The parents of fully 72 percent of the children born in Sweden in 2010 failed to claim all of their shared 480 days of parental leave by the time they expired in 2018, according to the latest statistics from the Social Insurance Agency. On average, parents in Sweden failed to claim about a month, but 21 percent of parents had, like us, failed to claim more than 60 days.

In total, that amounted to 1.4 billion kronor ($154.4 million) in unclaimed benefits, and according to an analysis by the agency, it was those with the lowest incomes who had the most days left over.

A graph showing how many days of parental leave was not claimed for children born in 2010, divided up by (from left) low-income, mid-income and high-income families. The dark green shows days paid at 80 percent of the salary (sjukpenningnivå) and the light green the lowest-paid days (lägstanivå, 180 kronor a day). Photo: Försäkringskassan

A change in the rules since my son was born has made using your days quite a bit easier. Parents of children born after January 1st in 2014 (a week after my son), can now continue to take out leave until their children’s 12th birthday.

But be aware that all but 96 of these days expire when the child turns four, so the race is still on.

If you want to understand how parental leave in Sweden works, here’s The Local’s detailed guide to how the system works

But to avoid other foreigners in Sweden suffering the same disappointment as I did, keep scrolling for some tips for how to make sure you use all that leave.

Take leave together 

Swedish rules allow both parents to take leave at the same time. In the first few months, this can really take the pressure off the mother, allowing her partner to take over while she makes up for lost sleep, or takes a precious hour or so to herself. 

The rules allow each couple to claim a maximum of 30 of these so-called dubbeldagar or “double days”, which taken together will use up 60 days of leave. 

These days cannot be taken from the 90 reservdagar, or “reserve days”, which are tied to each parent to prevent fathers from taking out days at the same time as leaving the mother to do all the actual childcare. They also can only be taken before the child is one year old. 

Claim leave for ordinary holidays 

My mistake was to see parental leave as something to take only when I was off work specifically to look after my children. In fact, you can take it out any time you are not actually working: when you take time off over Christmas, Easter, during the sportlov or höstlov school holidays, or over the long Swedish summer. 

“My husband takes all of the school holidays and the summers off so we can travel and all be together,” says Martha Moore in Malmö. “I’m a teacher, so I will probably give all of my days to him, since I get to be off when my kids are off anyway.”

You can even claim for days which you are also claiming as holiday from your work, or days which are public holidays in Sweden, but you can only claim parental leave for these days at the so-called lägstanivå, or base level of 180 kronor a day.  

You can claim some days at the same time as the other parent. Photo: Magnus Liam Karlsson/

Take a very long holiday 

One Australian living in Stockholm said she was off to Thailand for two and a half months this February in order to use up some of the days from her second child, which are due to expire when she turns four later in the year.

She recommends planning one long holiday to use up any of the 384 days that will expire when your child turns four, and then saving up the other 96 days for a second long holiday before they turn 12.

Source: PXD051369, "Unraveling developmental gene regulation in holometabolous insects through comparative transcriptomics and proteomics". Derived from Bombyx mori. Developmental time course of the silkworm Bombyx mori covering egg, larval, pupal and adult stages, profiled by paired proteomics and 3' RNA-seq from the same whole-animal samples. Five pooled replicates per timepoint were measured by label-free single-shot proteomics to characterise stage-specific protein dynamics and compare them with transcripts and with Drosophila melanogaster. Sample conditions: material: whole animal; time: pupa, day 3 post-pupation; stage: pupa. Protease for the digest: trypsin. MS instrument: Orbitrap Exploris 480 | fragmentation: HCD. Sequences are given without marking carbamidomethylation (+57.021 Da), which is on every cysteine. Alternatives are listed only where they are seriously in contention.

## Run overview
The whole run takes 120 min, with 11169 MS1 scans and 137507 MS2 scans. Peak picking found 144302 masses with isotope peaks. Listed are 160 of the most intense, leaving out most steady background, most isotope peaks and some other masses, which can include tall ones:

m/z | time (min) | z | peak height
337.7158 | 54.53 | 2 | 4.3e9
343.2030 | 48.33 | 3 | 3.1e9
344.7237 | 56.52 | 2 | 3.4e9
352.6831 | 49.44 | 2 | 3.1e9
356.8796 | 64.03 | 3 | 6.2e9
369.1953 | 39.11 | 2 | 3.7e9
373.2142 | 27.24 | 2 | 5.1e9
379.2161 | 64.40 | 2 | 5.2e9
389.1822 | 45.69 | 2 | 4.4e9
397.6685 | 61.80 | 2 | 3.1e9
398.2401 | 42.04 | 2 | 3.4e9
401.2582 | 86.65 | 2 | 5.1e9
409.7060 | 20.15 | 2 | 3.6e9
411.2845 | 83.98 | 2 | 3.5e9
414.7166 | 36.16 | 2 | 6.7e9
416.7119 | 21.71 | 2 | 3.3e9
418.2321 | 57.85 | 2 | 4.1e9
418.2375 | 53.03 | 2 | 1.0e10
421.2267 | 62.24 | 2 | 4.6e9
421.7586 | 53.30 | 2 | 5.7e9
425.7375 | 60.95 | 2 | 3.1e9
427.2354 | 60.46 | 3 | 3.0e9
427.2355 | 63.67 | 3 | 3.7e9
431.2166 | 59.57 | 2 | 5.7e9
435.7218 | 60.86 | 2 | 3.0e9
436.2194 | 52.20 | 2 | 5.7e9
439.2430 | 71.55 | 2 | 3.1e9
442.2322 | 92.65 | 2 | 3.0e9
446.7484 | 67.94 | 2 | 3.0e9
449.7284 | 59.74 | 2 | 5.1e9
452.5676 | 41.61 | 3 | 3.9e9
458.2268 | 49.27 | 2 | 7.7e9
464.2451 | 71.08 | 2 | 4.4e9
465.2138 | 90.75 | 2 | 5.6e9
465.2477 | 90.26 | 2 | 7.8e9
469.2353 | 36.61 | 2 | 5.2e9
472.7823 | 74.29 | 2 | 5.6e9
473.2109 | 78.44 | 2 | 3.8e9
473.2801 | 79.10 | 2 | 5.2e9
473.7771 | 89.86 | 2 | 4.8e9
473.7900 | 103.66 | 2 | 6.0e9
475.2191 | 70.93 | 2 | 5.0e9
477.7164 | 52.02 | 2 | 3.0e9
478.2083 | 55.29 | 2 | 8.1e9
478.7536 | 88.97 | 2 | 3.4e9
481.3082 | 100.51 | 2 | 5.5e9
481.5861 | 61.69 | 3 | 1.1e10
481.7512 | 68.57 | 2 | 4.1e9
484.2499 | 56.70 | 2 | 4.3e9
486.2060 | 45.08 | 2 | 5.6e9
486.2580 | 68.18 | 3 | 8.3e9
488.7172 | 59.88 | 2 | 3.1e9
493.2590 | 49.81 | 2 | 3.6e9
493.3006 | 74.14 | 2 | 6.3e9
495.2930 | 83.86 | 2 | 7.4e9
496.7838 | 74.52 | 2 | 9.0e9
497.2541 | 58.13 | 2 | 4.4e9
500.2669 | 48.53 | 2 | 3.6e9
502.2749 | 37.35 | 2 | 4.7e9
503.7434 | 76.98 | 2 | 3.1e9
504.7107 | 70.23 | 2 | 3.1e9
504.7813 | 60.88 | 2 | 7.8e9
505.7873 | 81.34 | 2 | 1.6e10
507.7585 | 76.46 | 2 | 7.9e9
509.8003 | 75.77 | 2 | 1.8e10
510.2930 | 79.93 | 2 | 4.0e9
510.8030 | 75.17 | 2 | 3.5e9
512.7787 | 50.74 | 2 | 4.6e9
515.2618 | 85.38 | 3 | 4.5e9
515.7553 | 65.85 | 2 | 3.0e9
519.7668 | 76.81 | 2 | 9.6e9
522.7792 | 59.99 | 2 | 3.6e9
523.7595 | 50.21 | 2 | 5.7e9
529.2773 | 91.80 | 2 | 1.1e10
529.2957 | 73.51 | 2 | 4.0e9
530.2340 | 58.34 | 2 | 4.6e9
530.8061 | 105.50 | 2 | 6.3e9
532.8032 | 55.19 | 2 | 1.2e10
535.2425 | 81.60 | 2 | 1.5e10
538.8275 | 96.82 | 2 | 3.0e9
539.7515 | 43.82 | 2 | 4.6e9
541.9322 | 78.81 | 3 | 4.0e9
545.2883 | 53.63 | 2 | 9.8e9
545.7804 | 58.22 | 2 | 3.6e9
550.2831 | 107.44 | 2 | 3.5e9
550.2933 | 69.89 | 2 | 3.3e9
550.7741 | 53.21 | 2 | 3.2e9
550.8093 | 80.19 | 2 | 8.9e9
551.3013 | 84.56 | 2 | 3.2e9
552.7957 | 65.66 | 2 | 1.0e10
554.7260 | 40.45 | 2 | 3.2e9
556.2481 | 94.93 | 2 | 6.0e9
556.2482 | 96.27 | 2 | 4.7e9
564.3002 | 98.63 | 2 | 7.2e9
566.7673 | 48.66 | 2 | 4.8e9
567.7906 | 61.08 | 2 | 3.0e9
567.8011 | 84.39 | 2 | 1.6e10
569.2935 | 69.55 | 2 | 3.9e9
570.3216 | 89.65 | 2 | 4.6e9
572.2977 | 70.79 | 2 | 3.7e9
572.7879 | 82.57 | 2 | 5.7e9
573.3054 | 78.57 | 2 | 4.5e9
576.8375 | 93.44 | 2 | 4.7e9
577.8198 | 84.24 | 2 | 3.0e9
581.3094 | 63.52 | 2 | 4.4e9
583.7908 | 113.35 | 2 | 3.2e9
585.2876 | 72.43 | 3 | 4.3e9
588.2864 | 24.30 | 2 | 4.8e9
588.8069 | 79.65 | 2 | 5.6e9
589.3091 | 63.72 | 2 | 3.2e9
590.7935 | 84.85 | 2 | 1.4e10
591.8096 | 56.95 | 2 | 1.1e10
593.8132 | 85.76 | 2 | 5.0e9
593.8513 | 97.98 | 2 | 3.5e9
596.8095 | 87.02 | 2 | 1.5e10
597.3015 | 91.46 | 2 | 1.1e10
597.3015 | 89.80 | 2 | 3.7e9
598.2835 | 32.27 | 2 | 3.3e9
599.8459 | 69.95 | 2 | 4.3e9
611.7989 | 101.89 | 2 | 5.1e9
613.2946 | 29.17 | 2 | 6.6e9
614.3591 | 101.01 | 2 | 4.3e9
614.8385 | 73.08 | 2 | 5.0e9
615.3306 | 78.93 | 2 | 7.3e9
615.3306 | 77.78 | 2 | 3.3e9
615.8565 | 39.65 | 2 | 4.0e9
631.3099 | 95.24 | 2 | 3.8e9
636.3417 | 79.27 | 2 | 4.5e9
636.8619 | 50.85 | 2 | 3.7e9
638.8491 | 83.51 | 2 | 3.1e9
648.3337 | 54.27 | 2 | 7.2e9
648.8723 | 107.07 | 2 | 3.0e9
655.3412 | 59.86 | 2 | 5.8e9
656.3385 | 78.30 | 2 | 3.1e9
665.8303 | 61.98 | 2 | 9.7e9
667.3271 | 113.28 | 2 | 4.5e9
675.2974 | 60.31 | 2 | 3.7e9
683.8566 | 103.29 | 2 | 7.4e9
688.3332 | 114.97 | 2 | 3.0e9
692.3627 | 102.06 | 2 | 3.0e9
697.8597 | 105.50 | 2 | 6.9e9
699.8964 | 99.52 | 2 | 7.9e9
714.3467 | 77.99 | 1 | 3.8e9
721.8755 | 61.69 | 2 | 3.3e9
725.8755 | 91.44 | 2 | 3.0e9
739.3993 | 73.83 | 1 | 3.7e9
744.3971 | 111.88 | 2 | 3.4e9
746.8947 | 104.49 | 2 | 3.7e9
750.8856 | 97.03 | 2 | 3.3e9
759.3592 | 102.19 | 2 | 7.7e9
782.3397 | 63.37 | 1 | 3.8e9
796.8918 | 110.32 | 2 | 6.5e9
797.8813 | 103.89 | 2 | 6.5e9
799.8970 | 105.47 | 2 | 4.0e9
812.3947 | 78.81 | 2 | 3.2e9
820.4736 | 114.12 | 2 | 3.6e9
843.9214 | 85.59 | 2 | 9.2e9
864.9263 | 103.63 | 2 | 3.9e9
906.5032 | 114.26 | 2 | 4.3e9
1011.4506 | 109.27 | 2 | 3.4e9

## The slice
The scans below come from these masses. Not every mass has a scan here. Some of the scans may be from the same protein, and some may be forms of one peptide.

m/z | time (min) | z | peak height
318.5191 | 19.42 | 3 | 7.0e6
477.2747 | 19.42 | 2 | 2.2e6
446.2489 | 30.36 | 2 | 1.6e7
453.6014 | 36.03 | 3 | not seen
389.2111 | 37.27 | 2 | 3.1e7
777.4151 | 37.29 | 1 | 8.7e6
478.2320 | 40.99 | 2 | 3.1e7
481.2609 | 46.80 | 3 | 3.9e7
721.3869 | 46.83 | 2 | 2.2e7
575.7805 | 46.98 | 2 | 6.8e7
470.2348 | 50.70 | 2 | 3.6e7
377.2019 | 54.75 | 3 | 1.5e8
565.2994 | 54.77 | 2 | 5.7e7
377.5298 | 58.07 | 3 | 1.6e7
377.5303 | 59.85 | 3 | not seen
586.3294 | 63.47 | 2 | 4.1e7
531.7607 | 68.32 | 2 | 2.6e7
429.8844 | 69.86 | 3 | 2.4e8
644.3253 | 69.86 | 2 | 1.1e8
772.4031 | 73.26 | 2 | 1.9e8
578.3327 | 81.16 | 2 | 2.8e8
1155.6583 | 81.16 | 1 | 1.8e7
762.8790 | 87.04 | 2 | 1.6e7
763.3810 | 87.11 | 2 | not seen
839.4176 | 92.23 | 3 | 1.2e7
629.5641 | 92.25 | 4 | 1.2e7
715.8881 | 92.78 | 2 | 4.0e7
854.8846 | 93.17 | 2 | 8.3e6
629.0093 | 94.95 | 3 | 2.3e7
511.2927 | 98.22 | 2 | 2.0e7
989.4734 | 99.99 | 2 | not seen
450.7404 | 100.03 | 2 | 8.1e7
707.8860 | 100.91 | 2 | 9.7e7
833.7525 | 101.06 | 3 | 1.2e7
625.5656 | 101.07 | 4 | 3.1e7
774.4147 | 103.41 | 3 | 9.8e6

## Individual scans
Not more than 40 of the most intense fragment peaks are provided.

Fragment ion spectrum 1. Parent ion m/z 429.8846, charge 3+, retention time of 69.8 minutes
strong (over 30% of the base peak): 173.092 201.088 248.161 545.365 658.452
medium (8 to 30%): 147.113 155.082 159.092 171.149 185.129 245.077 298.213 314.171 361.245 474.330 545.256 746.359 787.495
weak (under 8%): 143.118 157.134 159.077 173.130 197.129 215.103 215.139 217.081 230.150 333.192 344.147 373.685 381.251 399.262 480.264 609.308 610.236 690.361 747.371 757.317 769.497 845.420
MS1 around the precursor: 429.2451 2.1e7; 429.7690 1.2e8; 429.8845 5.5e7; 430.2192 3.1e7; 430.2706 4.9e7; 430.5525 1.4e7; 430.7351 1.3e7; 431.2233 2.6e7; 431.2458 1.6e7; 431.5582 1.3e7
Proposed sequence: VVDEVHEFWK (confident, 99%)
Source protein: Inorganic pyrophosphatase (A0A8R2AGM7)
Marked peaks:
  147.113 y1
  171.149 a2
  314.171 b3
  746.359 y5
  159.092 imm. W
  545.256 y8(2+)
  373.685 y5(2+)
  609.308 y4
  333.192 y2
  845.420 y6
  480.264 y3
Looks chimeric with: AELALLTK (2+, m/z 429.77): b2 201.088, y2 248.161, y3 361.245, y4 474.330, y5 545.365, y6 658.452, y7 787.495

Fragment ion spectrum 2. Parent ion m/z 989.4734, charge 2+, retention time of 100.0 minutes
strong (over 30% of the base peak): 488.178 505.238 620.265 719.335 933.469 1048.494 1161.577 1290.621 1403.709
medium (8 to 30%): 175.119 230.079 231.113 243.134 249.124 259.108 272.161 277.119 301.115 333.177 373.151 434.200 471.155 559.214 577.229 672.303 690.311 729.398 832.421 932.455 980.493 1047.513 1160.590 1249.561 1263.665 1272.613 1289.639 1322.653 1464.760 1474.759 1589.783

She is putting her eldest child into a Swedish school in Thailand while they are there, using one of the chain of Swedish schools set up in Thailand, primarily for parents holidaying on their parental leave.  

She deliberately didn’t use as many days as she could have in the first 12 months, so that she and her husband could do this. “My tip is to not use many days at all paid that first 12 months, and to burn your savings instead,” she says. 

As her child is more than one year old, she and her husband cannot take leave simultaneously, however, so he is using holiday time he has saved up. 

Take leave before the birth 

The pregnant parent can start taking parental leave and collecting benefits up to 60 days before the due date. It’s actually compulsory for the mother to take two weeks of leave in connection with the birth, which can either be before or after. New fathers or secondary caregivers can also start taking leave up to ten days before the birth. 

This could be a waste of days, however, as if a difficult (or, let’s face it, even fairly normal) pregnancy makes it impossible to do your job, you can claim sickness benefits instead of parental leave, and get the same level of benefits without using up any of your 480 days. 

This does not apply, however, to “normal pregnancy difficulties such as back pain and fatigue”, so to claim sickness benefits, you will have to convince your doctor to certify that you have pregnancy difficulties that are “unusually severe”. 

A father carrying his child in a Baby Björn in Sweden. Photo: Melker Dahlstrand/

Take a chunk out to do private projects 

People less good at forward planning sometimes take a chunk of leave just before their child turns four or twelve (or eight if they were born before January 1st, 2014), even if they don’t have anything planned in particular.  

You can use this time to do the sort of home chores that it is so hard to find time to do once you have children. 

“I had a colleague who took two months’ maternity leave when her daughter was seven years old,” says one woman in Malmö. “She took it as a vacation in the summer to fix her apartment.” 

Use parental leave to work a short week 

Once the child is in preschool (dagis or förskola) many people, including Moore’s husband, use parental leave to take Friday and/or Monday off work for six months or more, allowing them to spend more time with their child.

This is obviously something you have to square with your employer, but in Sweden most employers are more than willing to put employees on 80 percent. 

You can either use this time to take some of the pressure off your partner during their parental leave, or to reduce the amount of time your child spends in preschool.

A parent walking their child in a pram through a snowy Stockholm. Photo: Jann Lipka/

Use parental leave to work short days 

You don’t need to take each allotted day as a full day, you can also reduce your working day by three quarters, a half, one quarter or one eighth, and receive proportional parental benefit for the time not worked.

Parents of a child under the age of eight can reduce their working hours by up to 25 percent, whether or not they decide to take parental benefit for the remaining 25 percent.

This can be extremely helpful in making combining childcare and work a little less stressful.

Claim leave for weekends 

You can claim parental leave on weekends as well as on normal weekdays, but unless you normally work on the weekend, you can only claim these at the lowest base level of 180 kronor.